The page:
Election 2015: Parties play up the tribal rhetoric
There are still tribes in British politics.
They may have weakened as voters increasingly act like consumers, happy to switch brands.
But the tribes can still be spotted - groups that could only belong in one political party.
They were there on Monday in Chippenham where David Cameron chose to make the first stump speech of his campaign.
It could have been a country fair or an auction room in the Wiltshire town.
This was the tribe and they visibly brightened when he spoke of "moaning, left-wing commentators" and referred to the Labour leader Ed Miliband as "the man who forgot to mention the deficit".
All political parties need to shore up their base. And even though politics may have changed, the old visceral caricatures still have potency.
So Mr Cameron has quite deliberately gone personal.
"When it comes to who's prime minister, the personal is national," he says.
Labour is depicted as a "bunch of hypocritical, holier-than-thou, hopeless, sneering socialists… the same old condescending, bossy, interfering we-know-best attitude of the Hampstead socialist down the ages".
In many political cultures, politicians go after the metropolitan liberal elite.
In France the centre right mocks rich leftists as the gauche caviar.
In the US, the Republicans scornfully denounce the Washington insiders who "know best".
Although Labour has said it will refrain from personal attacks, it portrays Mr Cameron's government as for "the few at the top".
After the Budget, the Labour leader Ed Miliband said "it's a recovery for the few from a government of the few".
Many Labour supporters like to portray the Conservatives as a party of rich donors, backed by the heavy pockets in the City or by those who live "offshore".
As Len McCluskey, general secretary of the Unite union, said: "If you're a hedge fund, a wealthy retiree or a business shy of providing fairly paid, secure employment, [the Chancellor George] Osborne's Britain is the place for you."
'Rollercoaster of cuts'
On Monday the actor Martin Freeman came out in support of Labour and said "it was a choice between two completely different sets of values".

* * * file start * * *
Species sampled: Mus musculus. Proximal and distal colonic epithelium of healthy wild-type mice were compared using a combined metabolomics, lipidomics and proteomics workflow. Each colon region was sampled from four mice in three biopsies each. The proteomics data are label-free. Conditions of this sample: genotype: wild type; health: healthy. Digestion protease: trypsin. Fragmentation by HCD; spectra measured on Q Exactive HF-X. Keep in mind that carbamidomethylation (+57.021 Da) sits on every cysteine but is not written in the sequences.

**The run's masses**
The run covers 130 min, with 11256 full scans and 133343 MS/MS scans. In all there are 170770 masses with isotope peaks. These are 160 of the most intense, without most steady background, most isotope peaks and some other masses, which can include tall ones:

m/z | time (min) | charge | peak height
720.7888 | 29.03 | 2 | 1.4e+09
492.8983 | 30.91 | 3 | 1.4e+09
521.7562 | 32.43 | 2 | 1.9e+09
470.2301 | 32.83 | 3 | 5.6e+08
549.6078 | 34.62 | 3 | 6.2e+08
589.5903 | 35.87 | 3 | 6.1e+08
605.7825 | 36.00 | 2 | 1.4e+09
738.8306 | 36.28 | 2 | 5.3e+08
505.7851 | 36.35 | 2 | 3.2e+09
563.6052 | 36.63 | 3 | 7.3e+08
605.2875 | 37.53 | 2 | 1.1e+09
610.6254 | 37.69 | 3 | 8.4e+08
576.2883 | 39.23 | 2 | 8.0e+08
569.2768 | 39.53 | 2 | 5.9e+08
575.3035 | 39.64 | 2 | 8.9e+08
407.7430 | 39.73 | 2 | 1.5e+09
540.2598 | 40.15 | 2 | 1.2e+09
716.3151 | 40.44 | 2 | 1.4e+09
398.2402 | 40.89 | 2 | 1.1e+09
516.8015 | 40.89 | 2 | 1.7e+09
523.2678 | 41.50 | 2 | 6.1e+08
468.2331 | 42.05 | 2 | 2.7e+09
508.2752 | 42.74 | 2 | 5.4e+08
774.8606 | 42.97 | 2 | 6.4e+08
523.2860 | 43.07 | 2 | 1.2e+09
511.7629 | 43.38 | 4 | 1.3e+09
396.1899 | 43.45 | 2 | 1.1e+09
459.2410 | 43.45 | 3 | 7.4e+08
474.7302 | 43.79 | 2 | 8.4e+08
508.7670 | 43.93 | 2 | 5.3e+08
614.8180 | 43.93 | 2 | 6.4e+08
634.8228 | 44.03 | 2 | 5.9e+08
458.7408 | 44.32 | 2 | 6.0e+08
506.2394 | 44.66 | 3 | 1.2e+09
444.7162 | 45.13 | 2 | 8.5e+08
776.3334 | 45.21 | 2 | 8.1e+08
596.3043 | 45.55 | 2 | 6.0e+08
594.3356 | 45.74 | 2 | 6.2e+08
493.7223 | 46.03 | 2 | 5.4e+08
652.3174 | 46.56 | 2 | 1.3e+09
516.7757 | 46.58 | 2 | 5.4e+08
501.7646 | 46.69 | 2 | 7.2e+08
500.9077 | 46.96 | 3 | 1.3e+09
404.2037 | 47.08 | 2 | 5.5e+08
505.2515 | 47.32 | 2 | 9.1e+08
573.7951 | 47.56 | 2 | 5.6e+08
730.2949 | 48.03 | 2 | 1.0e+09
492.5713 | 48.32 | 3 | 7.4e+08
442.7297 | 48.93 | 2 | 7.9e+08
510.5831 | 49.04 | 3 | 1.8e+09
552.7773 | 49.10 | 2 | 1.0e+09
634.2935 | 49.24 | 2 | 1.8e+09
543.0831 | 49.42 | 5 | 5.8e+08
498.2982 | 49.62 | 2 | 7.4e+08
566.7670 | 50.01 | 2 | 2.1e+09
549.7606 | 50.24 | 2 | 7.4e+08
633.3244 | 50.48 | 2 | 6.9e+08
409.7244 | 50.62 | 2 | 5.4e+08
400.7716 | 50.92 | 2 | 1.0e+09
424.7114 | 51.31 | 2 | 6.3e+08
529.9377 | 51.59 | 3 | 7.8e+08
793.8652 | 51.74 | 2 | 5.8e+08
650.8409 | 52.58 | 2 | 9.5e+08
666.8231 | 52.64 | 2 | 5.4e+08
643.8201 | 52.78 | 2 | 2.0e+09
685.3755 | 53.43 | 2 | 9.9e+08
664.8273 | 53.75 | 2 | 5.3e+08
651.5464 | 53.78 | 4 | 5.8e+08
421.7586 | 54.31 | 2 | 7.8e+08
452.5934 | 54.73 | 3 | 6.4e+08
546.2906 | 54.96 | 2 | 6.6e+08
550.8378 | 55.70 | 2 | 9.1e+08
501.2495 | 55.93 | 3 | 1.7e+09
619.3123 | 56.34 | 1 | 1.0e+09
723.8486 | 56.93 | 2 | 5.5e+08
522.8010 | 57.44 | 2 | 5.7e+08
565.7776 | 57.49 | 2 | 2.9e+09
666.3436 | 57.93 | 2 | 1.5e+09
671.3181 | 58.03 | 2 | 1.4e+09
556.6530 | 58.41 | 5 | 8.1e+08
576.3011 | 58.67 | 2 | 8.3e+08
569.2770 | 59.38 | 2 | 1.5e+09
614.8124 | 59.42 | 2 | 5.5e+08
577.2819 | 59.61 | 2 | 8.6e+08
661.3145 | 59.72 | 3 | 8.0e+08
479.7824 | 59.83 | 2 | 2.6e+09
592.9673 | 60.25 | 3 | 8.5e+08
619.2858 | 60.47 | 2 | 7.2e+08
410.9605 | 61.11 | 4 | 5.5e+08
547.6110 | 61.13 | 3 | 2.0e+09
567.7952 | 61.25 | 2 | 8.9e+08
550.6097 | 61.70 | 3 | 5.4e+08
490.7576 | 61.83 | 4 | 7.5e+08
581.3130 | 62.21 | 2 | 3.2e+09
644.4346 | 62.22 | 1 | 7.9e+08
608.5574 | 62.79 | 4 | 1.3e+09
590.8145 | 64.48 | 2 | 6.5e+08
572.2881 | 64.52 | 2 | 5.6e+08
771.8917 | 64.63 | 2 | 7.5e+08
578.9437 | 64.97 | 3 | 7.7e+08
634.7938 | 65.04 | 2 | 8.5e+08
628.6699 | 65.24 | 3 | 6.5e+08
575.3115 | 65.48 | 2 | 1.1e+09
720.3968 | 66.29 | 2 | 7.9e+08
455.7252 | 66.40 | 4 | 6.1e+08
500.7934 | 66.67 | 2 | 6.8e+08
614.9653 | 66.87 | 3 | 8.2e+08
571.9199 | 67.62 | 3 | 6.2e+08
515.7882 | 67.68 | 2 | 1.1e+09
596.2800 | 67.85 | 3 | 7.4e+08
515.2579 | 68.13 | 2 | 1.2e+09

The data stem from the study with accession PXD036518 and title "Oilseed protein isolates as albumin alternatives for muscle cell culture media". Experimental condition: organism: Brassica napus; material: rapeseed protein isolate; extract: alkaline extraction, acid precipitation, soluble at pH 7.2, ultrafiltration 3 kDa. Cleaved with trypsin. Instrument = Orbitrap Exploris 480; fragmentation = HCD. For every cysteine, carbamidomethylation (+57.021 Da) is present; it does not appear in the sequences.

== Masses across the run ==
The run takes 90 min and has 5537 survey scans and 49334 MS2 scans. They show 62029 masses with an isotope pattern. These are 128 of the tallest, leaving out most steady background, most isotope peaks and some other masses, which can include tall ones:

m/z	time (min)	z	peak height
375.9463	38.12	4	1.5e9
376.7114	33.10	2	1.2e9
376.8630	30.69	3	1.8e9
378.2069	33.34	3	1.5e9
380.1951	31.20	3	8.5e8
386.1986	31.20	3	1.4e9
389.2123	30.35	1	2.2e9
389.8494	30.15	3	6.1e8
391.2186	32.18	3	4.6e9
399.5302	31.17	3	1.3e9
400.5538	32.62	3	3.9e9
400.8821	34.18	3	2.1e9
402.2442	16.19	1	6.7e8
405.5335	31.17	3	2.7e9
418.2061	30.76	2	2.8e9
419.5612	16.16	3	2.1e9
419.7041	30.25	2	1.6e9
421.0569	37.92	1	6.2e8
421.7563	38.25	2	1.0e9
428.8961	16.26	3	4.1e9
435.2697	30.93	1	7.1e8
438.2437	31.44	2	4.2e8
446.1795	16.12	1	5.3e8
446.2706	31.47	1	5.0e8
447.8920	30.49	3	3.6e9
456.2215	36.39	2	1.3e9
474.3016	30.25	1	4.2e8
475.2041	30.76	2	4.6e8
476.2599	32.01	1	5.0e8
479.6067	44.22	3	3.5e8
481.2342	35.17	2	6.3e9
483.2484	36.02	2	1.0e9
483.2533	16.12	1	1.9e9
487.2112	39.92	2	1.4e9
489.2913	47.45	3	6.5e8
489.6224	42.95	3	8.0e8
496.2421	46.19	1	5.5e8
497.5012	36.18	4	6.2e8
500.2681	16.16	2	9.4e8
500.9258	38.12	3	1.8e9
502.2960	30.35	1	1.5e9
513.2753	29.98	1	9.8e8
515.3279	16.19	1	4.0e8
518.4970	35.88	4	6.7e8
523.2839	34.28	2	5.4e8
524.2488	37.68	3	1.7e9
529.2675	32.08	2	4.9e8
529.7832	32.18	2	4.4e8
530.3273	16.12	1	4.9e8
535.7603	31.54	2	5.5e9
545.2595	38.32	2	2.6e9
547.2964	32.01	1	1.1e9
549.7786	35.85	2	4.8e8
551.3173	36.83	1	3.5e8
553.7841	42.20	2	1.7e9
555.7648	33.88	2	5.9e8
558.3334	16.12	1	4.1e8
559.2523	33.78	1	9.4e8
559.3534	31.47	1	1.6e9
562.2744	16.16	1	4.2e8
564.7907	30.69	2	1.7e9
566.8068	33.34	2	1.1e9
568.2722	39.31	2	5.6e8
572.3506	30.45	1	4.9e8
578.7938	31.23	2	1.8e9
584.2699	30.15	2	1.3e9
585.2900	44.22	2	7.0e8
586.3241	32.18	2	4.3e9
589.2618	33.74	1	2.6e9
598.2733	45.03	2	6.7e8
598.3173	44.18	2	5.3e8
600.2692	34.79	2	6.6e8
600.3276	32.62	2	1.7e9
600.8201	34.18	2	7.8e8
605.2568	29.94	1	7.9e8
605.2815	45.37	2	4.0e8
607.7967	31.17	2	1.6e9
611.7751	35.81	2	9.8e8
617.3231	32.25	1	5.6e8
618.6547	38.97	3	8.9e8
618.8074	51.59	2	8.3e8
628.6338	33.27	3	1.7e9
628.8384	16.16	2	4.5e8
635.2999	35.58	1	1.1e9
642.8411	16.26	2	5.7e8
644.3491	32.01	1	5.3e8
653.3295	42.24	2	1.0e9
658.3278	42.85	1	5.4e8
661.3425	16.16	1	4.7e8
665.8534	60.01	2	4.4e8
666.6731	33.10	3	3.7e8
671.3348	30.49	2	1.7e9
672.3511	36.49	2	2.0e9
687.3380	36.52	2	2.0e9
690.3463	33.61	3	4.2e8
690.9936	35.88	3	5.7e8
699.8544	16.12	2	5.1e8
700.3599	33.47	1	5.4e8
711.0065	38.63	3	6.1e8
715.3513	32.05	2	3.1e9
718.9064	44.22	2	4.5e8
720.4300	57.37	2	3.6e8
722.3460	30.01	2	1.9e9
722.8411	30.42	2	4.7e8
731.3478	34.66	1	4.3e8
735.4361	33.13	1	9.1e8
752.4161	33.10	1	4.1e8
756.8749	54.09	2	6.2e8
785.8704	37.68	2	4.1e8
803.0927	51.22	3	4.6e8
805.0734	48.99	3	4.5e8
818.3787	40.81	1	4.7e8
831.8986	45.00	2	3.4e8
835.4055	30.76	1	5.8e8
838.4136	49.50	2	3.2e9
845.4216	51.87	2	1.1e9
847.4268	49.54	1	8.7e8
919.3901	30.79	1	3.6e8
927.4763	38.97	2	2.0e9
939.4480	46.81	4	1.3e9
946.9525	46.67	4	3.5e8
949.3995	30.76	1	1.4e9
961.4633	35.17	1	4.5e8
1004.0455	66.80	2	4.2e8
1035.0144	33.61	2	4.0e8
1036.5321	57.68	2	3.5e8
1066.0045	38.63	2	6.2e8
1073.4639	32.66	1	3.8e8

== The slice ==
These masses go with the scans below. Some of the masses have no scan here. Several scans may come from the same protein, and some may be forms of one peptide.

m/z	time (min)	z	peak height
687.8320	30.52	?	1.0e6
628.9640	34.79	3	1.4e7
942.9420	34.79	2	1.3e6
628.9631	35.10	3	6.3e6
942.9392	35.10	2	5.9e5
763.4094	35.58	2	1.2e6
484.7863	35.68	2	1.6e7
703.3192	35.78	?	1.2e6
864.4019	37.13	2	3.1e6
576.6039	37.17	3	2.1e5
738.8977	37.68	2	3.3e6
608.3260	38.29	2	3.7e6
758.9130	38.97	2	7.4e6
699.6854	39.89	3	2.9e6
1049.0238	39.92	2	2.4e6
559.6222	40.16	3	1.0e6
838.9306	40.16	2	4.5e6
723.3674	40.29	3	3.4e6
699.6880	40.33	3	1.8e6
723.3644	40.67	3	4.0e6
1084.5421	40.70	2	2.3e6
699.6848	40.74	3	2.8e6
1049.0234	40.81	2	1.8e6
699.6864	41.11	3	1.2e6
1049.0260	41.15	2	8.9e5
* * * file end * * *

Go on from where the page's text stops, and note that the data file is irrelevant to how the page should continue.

The Tories, he said, would "take us on a rollercoaster of cuts".
As Andrew Rawnsley recently wrote in the Observer, both parties "campaign as if they are still back in the 1950s when it really was a two-horse race".
In 1955, the Conservatives and Labour took 96% of the vote. This time round they are each struggling to hold on to a third of votes cast.
The same trend is happening in Europe.
In 1980 an average of 9.8% of the electorates in 13 established democracies were party members.
By the end of the 1990s that figure had almost halved. And the trend has accelerated.
As Peter Mair noted in his book Ruling the Void, voters since the 1980s "appear increasingly accidental or even random.
"There is a world of the parties, or a world of political leaders, that is separate from the world of the citizenry."
All over Europe, citizens are moving away from the established political parties - but the election campaign is still pitched as if the old world continued.
Choice of two
Tribal loyalties may be weakening but Mr Cameron is keen to point out that the choice of prime minister is between him and Mr Miliband.
So the core of the Conservative campaign - as underlined in Chippenham - is to portray Labour as about "more taxes, more spending and more debt", with the line: "Don't put it [the recovery] at risk".
Labour also comes with its warnings; of a Tory party set to reduce the size of the state to the smallest in 80 years; of a recovery that has not reached ordinary people; of a Tory party too dangerous to be left in charge of the National Health Service for five more years.
The reality is that the differences between the two main parties are relatively small.
They are both hemmed in by economic reality.
Both recognise there is a funding gap of £30bn that will have to be filled one way or another.
Both parties have ring-fenced the health and education budgets.
In broad terms, Labour says it will cut less than the Tories, and the Tories say they will tax less than Labour.
Deepen the doubts
If the foundation stones are similar, it becomes even more important to find differences, to demand that your opponent reveals precisely where their cuts in welfare spending will fall.
In a tight race, part of the campaigning will be to embed the caricatures, to deepen the doubts.
Much voting comes down to a gut instinct.
The political parties are trying to sow broad messages: "Don't risk the recovery"; or end a government "for the few".
Part of implanting those broad themes is often to go personal.
The public may say they do not like it but it has long been part of politics.